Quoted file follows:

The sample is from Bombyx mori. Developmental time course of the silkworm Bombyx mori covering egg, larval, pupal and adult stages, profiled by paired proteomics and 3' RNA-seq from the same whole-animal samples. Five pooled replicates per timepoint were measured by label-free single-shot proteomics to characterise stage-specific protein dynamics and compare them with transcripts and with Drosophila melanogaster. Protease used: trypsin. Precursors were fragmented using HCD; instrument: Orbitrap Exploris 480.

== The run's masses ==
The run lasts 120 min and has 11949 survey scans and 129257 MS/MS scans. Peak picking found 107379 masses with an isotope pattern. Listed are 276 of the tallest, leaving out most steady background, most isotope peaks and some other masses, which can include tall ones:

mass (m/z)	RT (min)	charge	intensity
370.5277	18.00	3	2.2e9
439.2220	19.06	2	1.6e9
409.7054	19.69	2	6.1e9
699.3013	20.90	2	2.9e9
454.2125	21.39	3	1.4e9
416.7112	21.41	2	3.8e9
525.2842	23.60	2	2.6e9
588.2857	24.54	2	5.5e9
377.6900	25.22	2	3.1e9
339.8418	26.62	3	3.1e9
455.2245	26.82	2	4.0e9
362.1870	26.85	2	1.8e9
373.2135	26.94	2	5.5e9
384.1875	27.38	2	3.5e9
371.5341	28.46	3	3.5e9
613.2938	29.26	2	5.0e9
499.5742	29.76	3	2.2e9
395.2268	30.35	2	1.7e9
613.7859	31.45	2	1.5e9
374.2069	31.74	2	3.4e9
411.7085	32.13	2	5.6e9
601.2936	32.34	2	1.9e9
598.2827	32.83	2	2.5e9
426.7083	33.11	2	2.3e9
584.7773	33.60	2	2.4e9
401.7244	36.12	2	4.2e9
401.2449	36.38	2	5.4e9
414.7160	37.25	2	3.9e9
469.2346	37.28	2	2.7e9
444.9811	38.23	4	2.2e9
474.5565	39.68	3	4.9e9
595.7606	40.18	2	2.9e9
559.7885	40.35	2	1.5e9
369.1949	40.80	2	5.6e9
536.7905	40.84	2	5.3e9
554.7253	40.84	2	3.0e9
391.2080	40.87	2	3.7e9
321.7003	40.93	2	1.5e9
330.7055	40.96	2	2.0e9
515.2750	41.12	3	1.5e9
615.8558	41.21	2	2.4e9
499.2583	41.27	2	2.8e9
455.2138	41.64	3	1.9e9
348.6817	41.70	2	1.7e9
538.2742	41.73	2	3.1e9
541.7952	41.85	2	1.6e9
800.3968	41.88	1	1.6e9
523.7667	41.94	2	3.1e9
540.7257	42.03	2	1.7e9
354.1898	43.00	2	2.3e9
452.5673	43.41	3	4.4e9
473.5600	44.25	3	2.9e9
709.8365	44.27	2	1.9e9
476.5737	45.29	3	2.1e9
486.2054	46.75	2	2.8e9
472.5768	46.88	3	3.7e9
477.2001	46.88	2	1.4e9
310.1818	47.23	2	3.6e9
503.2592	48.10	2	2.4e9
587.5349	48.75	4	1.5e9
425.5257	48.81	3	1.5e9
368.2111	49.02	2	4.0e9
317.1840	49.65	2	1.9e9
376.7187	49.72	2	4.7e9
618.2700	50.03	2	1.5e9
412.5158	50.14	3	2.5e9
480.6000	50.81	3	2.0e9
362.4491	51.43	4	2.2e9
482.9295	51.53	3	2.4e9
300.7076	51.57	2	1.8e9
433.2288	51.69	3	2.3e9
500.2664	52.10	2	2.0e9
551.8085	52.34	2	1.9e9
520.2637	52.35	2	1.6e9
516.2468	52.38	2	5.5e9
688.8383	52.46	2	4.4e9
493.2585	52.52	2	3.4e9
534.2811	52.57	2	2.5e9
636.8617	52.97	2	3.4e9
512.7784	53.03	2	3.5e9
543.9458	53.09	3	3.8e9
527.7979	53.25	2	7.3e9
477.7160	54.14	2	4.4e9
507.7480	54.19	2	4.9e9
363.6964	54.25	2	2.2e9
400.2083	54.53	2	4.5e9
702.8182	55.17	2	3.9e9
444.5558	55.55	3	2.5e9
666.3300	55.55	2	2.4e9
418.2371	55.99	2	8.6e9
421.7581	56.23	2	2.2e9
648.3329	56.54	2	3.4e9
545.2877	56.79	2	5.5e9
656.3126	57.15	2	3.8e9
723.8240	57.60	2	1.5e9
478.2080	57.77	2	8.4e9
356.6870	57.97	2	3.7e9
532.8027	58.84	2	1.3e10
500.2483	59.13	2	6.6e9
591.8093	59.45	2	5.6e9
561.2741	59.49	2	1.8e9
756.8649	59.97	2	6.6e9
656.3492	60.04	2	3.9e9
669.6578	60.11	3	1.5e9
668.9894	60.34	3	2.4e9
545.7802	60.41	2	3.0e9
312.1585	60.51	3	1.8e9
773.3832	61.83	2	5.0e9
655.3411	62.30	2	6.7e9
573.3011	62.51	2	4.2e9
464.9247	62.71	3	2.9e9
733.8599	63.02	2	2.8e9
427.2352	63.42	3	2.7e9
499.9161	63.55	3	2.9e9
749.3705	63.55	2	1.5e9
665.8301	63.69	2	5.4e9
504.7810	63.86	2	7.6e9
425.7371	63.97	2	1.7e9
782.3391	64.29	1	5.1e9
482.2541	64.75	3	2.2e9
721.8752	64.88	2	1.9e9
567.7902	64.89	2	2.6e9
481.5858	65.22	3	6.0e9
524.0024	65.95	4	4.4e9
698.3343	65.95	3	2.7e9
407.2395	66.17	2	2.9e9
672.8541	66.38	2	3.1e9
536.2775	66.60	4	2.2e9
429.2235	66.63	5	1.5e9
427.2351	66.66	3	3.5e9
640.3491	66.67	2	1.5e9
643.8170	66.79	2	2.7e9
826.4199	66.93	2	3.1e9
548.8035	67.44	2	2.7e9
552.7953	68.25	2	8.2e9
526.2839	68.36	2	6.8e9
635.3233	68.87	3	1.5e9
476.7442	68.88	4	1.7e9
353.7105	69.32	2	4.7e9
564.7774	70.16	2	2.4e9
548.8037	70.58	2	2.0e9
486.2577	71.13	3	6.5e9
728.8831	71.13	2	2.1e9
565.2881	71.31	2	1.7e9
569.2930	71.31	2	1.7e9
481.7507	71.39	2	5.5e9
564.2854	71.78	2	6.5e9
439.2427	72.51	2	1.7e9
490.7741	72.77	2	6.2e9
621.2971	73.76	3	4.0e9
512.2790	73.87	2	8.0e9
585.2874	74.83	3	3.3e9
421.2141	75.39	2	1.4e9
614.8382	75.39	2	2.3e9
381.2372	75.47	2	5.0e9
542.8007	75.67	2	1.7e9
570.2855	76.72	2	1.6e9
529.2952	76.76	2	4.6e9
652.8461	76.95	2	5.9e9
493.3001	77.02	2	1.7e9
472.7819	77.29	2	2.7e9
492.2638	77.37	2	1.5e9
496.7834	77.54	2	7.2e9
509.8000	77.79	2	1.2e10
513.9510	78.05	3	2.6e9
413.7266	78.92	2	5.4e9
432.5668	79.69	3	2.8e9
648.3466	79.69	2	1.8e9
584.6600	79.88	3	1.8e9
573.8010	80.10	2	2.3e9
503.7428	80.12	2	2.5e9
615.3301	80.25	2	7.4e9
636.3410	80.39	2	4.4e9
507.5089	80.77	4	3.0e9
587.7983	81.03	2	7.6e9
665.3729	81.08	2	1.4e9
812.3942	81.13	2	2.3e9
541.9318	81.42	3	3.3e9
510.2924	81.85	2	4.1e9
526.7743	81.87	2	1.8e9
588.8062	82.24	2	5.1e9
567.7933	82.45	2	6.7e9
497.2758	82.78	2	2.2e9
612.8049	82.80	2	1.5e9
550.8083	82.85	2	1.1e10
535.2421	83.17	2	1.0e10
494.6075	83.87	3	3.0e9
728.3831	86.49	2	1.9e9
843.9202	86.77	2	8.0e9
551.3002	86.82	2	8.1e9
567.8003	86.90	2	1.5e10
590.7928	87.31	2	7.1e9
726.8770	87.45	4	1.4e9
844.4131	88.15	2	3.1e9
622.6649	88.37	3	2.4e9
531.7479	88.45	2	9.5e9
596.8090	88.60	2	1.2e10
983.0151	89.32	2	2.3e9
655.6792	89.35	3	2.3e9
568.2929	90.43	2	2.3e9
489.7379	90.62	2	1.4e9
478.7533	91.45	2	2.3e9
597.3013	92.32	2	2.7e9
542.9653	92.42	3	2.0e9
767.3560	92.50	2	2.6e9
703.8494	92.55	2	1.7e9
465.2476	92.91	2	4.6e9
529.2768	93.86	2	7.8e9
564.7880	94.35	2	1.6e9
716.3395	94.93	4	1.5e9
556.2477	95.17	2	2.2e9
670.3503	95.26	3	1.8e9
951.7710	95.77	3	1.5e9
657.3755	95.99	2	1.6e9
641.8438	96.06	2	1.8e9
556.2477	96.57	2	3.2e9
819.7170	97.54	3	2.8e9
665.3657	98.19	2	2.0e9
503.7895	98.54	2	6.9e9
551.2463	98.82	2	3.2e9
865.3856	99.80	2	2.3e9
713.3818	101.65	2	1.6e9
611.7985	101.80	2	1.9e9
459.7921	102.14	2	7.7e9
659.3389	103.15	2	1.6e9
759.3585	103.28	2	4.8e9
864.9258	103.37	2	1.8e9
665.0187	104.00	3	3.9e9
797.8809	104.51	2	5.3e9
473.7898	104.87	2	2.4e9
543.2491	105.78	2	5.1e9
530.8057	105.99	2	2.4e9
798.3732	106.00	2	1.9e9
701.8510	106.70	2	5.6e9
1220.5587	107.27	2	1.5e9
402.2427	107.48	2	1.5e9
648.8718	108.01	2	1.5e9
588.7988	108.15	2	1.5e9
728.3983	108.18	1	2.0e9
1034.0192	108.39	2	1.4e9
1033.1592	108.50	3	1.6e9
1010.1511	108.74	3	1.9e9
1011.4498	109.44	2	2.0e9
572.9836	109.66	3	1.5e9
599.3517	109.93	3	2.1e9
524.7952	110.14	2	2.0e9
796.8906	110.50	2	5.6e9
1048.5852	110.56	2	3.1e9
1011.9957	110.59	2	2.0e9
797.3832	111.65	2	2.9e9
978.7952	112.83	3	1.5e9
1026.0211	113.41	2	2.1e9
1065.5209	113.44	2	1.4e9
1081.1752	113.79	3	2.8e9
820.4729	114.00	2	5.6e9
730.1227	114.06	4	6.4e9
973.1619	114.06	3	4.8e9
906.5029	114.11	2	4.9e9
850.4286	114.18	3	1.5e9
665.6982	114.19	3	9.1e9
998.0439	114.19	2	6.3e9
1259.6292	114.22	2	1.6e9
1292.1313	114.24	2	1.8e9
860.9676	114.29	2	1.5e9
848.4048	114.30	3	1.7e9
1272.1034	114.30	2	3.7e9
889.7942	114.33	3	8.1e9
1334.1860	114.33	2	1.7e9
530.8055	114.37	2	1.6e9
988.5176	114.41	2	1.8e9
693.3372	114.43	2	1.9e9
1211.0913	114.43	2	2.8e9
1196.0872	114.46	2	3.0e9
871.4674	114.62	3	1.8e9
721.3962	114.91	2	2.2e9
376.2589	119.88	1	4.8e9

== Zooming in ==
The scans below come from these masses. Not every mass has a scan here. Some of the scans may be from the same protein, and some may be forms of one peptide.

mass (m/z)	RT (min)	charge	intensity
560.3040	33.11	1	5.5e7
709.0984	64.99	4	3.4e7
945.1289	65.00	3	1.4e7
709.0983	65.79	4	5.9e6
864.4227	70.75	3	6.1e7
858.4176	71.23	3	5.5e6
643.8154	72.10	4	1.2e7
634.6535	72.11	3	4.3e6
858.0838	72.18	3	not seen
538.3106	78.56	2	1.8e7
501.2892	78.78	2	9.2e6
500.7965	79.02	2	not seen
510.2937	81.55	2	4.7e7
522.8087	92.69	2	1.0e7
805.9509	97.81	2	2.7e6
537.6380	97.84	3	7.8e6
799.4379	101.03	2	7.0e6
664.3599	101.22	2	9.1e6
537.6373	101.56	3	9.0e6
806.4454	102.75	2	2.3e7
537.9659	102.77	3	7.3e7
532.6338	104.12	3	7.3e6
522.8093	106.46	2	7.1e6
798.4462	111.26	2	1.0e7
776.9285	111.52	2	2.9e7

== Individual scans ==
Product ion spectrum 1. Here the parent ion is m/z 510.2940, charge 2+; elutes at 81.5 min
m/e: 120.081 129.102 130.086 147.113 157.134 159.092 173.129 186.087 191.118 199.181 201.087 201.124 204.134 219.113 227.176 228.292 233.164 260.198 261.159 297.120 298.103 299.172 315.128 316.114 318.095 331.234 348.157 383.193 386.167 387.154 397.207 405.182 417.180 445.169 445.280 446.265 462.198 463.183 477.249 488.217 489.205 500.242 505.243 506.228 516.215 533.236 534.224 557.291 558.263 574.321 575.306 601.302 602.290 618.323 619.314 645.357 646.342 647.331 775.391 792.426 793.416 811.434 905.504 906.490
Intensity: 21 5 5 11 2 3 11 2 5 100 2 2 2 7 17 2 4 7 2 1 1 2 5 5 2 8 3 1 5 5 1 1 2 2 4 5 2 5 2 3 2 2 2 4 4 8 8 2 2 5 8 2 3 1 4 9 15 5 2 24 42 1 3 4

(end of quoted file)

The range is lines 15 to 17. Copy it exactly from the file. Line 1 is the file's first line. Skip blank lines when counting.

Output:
455.2245	26.82	2	4.0e9
362.1870	26.85	2	1.8e9
373.2135	26.94	2	5.5e9